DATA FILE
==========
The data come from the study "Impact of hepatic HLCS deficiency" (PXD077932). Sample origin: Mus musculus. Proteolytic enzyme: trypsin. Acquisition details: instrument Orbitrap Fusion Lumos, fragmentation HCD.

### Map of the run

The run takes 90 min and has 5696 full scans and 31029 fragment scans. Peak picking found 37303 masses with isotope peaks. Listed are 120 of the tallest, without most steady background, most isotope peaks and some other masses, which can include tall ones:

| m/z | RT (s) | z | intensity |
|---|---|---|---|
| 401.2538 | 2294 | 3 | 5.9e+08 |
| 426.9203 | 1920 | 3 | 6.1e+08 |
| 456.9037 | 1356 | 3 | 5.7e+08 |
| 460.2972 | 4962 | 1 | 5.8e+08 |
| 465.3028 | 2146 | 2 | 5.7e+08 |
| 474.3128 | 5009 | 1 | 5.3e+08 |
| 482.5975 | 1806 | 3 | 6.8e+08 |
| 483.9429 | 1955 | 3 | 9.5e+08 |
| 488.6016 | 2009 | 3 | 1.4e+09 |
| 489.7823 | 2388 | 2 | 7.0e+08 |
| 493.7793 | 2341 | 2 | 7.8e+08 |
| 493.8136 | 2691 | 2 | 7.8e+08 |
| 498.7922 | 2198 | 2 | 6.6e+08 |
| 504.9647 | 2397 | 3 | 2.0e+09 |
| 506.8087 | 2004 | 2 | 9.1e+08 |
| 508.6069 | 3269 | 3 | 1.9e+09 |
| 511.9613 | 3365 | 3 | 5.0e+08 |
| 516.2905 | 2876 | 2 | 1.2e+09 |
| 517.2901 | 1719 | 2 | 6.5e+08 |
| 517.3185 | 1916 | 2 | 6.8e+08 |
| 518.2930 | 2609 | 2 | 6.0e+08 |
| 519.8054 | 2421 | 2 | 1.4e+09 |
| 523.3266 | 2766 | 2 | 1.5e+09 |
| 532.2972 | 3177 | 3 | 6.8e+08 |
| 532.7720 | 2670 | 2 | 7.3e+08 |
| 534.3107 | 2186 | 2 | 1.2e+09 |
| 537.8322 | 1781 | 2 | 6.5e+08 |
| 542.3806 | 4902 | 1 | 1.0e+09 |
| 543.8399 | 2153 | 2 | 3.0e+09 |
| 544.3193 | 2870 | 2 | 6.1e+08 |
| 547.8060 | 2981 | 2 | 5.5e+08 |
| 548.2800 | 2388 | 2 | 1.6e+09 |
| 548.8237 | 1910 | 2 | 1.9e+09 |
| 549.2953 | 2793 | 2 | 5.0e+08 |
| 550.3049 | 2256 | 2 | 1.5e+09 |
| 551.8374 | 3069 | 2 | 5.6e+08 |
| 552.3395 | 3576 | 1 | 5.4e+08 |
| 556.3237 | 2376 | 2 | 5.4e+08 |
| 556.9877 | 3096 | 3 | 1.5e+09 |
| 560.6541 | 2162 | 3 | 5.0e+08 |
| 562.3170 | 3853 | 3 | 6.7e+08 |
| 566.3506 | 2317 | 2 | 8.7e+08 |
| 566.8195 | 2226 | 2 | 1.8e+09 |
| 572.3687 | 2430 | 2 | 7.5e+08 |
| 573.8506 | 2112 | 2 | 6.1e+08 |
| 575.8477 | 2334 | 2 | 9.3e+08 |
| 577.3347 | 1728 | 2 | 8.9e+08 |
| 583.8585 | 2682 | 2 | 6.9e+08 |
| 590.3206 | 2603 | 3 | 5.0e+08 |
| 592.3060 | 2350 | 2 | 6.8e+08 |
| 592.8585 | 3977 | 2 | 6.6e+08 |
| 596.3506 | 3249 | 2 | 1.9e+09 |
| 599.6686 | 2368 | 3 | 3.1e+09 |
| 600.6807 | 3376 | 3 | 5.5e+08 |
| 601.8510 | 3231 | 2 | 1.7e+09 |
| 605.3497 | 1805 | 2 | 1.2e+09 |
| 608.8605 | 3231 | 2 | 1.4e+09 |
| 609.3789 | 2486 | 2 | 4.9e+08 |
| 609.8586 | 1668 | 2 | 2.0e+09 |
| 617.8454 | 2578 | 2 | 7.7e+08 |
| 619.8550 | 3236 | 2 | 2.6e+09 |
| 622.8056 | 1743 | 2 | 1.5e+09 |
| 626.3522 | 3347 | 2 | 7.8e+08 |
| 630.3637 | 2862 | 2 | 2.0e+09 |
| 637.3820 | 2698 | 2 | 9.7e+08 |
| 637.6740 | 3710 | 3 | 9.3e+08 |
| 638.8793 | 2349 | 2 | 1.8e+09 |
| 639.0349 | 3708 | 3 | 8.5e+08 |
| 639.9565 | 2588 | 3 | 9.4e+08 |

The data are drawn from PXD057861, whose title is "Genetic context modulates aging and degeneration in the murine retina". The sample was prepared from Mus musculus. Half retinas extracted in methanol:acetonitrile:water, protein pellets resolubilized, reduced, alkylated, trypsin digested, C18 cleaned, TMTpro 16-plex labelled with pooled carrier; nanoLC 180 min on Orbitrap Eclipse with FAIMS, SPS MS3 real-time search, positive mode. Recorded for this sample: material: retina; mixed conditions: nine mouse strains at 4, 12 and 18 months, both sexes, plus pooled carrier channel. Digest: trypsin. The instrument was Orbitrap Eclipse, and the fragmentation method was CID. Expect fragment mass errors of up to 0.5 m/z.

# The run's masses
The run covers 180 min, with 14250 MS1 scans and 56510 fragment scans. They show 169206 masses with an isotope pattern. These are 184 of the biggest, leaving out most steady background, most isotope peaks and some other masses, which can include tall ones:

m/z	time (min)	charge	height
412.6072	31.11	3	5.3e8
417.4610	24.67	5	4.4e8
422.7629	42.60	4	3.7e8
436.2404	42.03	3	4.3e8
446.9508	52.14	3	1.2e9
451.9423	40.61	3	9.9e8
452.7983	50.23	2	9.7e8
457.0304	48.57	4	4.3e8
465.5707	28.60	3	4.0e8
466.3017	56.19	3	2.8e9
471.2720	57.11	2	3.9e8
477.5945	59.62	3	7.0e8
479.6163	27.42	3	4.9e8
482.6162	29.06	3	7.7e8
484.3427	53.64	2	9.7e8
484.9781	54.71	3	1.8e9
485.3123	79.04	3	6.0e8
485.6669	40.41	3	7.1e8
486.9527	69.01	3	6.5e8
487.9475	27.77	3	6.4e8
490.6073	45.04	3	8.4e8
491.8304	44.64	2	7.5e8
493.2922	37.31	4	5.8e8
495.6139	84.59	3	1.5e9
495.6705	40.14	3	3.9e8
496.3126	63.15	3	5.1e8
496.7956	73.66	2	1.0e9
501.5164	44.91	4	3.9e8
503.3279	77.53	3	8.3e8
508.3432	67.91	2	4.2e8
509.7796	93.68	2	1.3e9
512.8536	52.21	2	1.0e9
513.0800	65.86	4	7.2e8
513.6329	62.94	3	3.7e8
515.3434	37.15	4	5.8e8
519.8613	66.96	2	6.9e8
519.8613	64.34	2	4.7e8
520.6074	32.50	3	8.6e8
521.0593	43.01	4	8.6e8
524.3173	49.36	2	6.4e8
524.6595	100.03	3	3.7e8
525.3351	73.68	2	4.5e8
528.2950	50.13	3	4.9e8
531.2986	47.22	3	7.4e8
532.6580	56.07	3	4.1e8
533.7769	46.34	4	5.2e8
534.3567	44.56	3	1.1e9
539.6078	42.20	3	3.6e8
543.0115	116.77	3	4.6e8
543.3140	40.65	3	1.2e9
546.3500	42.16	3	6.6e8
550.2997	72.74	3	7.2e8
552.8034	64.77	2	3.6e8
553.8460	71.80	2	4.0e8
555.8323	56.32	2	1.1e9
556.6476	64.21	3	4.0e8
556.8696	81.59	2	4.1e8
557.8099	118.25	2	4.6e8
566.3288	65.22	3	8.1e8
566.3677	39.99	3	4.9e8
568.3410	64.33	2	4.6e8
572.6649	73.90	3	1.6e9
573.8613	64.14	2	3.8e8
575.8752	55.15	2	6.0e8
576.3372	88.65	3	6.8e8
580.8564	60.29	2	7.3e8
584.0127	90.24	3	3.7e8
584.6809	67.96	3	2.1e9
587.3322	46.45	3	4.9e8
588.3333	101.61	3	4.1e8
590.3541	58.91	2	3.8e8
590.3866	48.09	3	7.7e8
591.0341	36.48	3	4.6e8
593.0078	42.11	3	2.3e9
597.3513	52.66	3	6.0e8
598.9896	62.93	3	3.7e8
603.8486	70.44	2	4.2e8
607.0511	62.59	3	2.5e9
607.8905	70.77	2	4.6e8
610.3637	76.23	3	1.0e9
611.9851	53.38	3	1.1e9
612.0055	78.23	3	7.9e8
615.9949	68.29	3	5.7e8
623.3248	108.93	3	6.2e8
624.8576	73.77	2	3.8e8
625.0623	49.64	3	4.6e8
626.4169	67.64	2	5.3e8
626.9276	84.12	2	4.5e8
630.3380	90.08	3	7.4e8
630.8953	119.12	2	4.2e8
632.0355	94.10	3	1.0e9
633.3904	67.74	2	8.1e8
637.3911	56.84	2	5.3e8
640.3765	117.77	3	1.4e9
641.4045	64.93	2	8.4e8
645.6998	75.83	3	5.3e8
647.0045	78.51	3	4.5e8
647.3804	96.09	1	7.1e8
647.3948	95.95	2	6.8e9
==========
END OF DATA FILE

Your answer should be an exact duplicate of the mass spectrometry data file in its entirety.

The data come from the study "Impact of hepatic HLCS deficiency" (PXD077932). Sample origin: Mus musculus. Proteolytic enzyme: trypsin. Acquisition details: instrument Orbitrap Fusion Lumos, fragmentation HCD.

### Map of the run

The run takes 90 min and has 5696 full scans and 31029 fragment scans. Peak picking found 37303 masses with isotope peaks. Listed are 120 of the tallest, without most steady background, most isotope peaks and some other masses, which can include tall ones:

| m/z | RT (s) | z | intensity |
|---|---|---|---|
| 401.2538 | 2294 | 3 | 5.9e+08 |
| 426.9203 | 1920 | 3 | 6.1e+08 |
| 456.9037 | 1356 | 3 | 5.7e+08 |
| 460.2972 | 4962 | 1 | 5.8e+08 |
| 465.3028 | 2146 | 2 | 5.7e+08 |
| 474.3128 | 5009 | 1 | 5.3e+08 |
| 482.5975 | 1806 | 3 | 6.8e+08 |
| 483.9429 | 1955 | 3 | 9.5e+08 |
| 488.6016 | 2009 | 3 | 1.4e+09 |
| 489.7823 | 2388 | 2 | 7.0e+08 |
| 493.7793 | 2341 | 2 | 7.8e+08 |
| 493.8136 | 2691 | 2 | 7.8e+08 |
| 498.7922 | 2198 | 2 | 6.6e+08 |
| 504.9647 | 2397 | 3 | 2.0e+09 |
| 506.8087 | 2004 | 2 | 9.1e+08 |
| 508.6069 | 3269 | 3 | 1.9e+09 |
| 511.9613 | 3365 | 3 | 5.0e+08 |
| 516.2905 | 2876 | 2 | 1.2e+09 |
| 517.2901 | 1719 | 2 | 6.5e+08 |
| 517.3185 | 1916 | 2 | 6.8e+08 |
| 518.2930 | 2609 | 2 | 6.0e+08 |
| 519.8054 | 2421 | 2 | 1.4e+09 |
| 523.3266 | 2766 | 2 | 1.5e+09 |
| 532.2972 | 3177 | 3 | 6.8e+08 |
| 532.7720 | 2670 | 2 | 7.3e+08 |
| 534.3107 | 2186 | 2 | 1.2e+09 |
| 537.8322 | 1781 | 2 | 6.5e+08 |
| 542.3806 | 4902 | 1 | 1.0e+09 |
| 543.8399 | 2153 | 2 | 3.0e+09 |
| 544.3193 | 2870 | 2 | 6.1e+08 |
| 547.8060 | 2981 | 2 | 5.5e+08 |
| 548.2800 | 2388 | 2 | 1.6e+09 |
| 548.8237 | 1910 | 2 | 1.9e+09 |
| 549.2953 | 2793 | 2 | 5.0e+08 |
| 550.3049 | 2256 | 2 | 1.5e+09 |
| 551.8374 | 3069 | 2 | 5.6e+08 |
| 552.3395 | 3576 | 1 | 5.4e+08 |
| 556.3237 | 2376 | 2 | 5.4e+08 |
| 556.9877 | 3096 | 3 | 1.5e+09 |
| 560.6541 | 2162 | 3 | 5.0e+08 |
| 562.3170 | 3853 | 3 | 6.7e+08 |
| 566.3506 | 2317 | 2 | 8.7e+08 |
| 566.8195 | 2226 | 2 | 1.8e+09 |
| 572.3687 | 2430 | 2 | 7.5e+08 |
| 573.8506 | 2112 | 2 | 6.1e+08 |
| 575.8477 | 2334 | 2 | 9.3e+08 |
| 577.3347 | 1728 | 2 | 8.9e+08 |
| 583.8585 | 2682 | 2 | 6.9e+08 |
| 590.3206 | 2603 | 3 | 5.0e+08 |
| 592.3060 | 2350 | 2 | 6.8e+08 |
| 592.8585 | 3977 | 2 | 6.6e+08 |
| 596.3506 | 3249 | 2 | 1.9e+09 |
| 599.6686 | 2368 | 3 | 3.1e+09 |
| 600.6807 | 3376 | 3 | 5.5e+08 |
| 601.8510 | 3231 | 2 | 1.7e+09 |
| 605.3497 | 1805 | 2 | 1.2e+09 |
| 608.8605 | 3231 | 2 | 1.4e+09 |
| 609.3789 | 2486 | 2 | 4.9e+08 |
| 609.8586 | 1668 | 2 | 2.0e+09 |
| 617.8454 | 2578 | 2 | 7.7e+08 |
| 619.8550 | 3236 | 2 | 2.6e+09 |
| 622.8056 | 1743 | 2 | 1.5e+09 |
| 626.3522 | 3347 | 2 | 7.8e+08 |
| 630.3637 | 2862 | 2 | 2.0e+09 |
| 637.3820 | 2698 | 2 | 9.7e+08 |
| 637.6740 | 3710 | 3 | 9.3e+08 |
| 638.8793 | 2349 | 2 | 1.8e+09 |
| 639.0349 | 3708 | 3 | 8.5e+08 |
| 639.9565 | 2588 | 3 | 9.4e+08 |

The data are drawn from PXD057861, whose title is "Genetic context modulates aging and degeneration in the murine retina". The sample was prepared from Mus musculus. Half retinas extracted in methanol:acetonitrile:water, protein pellets resolubilized, reduced, alkylated, trypsin digested, C18 cleaned, TMTpro 16-plex labelled with pooled carrier; nanoLC 180 min on Orbitrap Eclipse with FAIMS, SPS MS3 real-time search, positive mode. Recorded for this sample: material: retina; mixed conditions: nine mouse strains at 4, 12 and 18 months, both sexes, plus pooled carrier channel. Digest: trypsin. The instrument was Orbitrap Eclipse, and the fragmentation method was CID. Expect fragment mass errors of up to 0.5 m/z.

# The run's masses
The run covers 180 min, with 14250 MS1 scans and 56510 fragment scans. They show 169206 masses with an isotope pattern. These are 184 of the biggest, leaving out most steady background, most isotope peaks and some other masses, which can include tall ones:

m/z	time (min)	charge	height
412.6072	31.11	3	5.3e8
417.4610	24.67	5	4.4e8
422.7629	42.60	4	3.7e8
436.2404	42.03	3	4.3e8
446.9508	52.14	3	1.2e9
451.9423	40.61	3	9.9e8
452.7983	50.23	2	9.7e8
457.0304	48.57	4	4.3e8
465.5707	28.60	3	4.0e8
466.3017	56.19	3	2.8e9
471.2720	57.11	2	3.9e8
477.5945	59.62	3	7.0e8
479.6163	27.42	3	4.9e8
482.6162	29.06	3	7.7e8
484.3427	53.64	2	9.7e8
484.9781	54.71	3	1.8e9
485.3123	79.04	3	6.0e8
485.6669	40.41	3	7.1e8
486.9527	69.01	3	6.5e8
487.9475	27.77	3	6.4e8
490.6073	45.04	3	8.4e8
491.8304	44.64	2	7.5e8
493.2922	37.31	4	5.8e8
495.6139	84.59	3	1.5e9
495.6705	40.14	3	3.9e8
496.3126	63.15	3	5.1e8
496.7956	73.66	2	1.0e9
501.5164	44.91	4	3.9e8
503.3279	77.53	3	8.3e8
508.3432	67.91	2	4.2e8
509.7796	93.68	2	1.3e9
512.8536	52.21	2	1.0e9
513.0800	65.86	4	7.2e8
513.6329	62.94	3	3.7e8
515.3434	37.15	4	5.8e8
519.8613	66.96	2	6.9e8
519.8613	64.34	2	4.7e8
520.6074	32.50	3	8.6e8
521.0593	43.01	4	8.6e8
524.3173	49.36	2	6.4e8
524.6595	100.03	3	3.7e8
525.3351	73.68	2	4.5e8
528.2950	50.13	3	4.9e8
531.2986	47.22	3	7.4e8
532.6580	56.07	3	4.1e8
533.7769	46.34	4	5.2e8
534.3567	44.56	3	1.1e9
539.6078	42.20	3	3.6e8
543.0115	116.77	3	4.6e8
543.3140	40.65	3	1.2e9
546.3500	42.16	3	6.6e8
550.2997	72.74	3	7.2e8
552.8034	64.77	2	3.6e8
553.8460	71.80	2	4.0e8
555.8323	56.32	2	1.1e9
556.6476	64.21	3	4.0e8
556.8696	81.59	2	4.1e8
557.8099	118.25	2	4.6e8
566.3288	65.22	3	8.1e8
566.3677	39.99	3	4.9e8
568.3410	64.33	2	4.6e8
572.6649	73.90	3	1.6e9
573.8613	64.14	2	3.8e8
575.8752	55.15	2	6.0e8
576.3372	88.65	3	6.8e8
580.8564	60.29	2	7.3e8
584.0127	90.24	3	3.7e8
584.6809	67.96	3	2.1e9
587.3322	46.45	3	4.9e8
588.3333	101.61	3	4.1e8
590.3541	58.91	2	3.8e8
590.3866	48.09	3	7.7e8
591.0341	36.48	3	4.6e8
593.0078	42.11	3	2.3e9
597.3513	52.66	3	6.0e8
598.9896	62.93	3	3.7e8
603.8486	70.44	2	4.2e8
607.0511	62.59	3	2.5e9
607.8905	70.77	2	4.6e8
610.3637	76.23	3	1.0e9
611.9851	53.38	3	1.1e9
612.0055	78.23	3	7.9e8
615.9949	68.29	3	5.7e8
623.3248	108.93	3	6.2e8
624.8576	73.77	2	3.8e8
625.0623	49.64	3	4.6e8
626.4169	67.64	2	5.3e8
626.9276	84.12	2	4.5e8
630.3380	90.08	3	7.4e8
630.8953	119.12	2	4.2e8
632.0355	94.10	3	1.0e9
633.3904	67.74	2	8.1e8
637.3911	56.84	2	5.3e8
640.3765	117.77	3	1.4e9
641.4045	64.93	2	8.4e8
645.6998	75.83	3	5.3e8
647.0045	78.51	3	4.5e8
647.3804	96.09	1	7.1e8
647.3948	95.95	2	6.8e9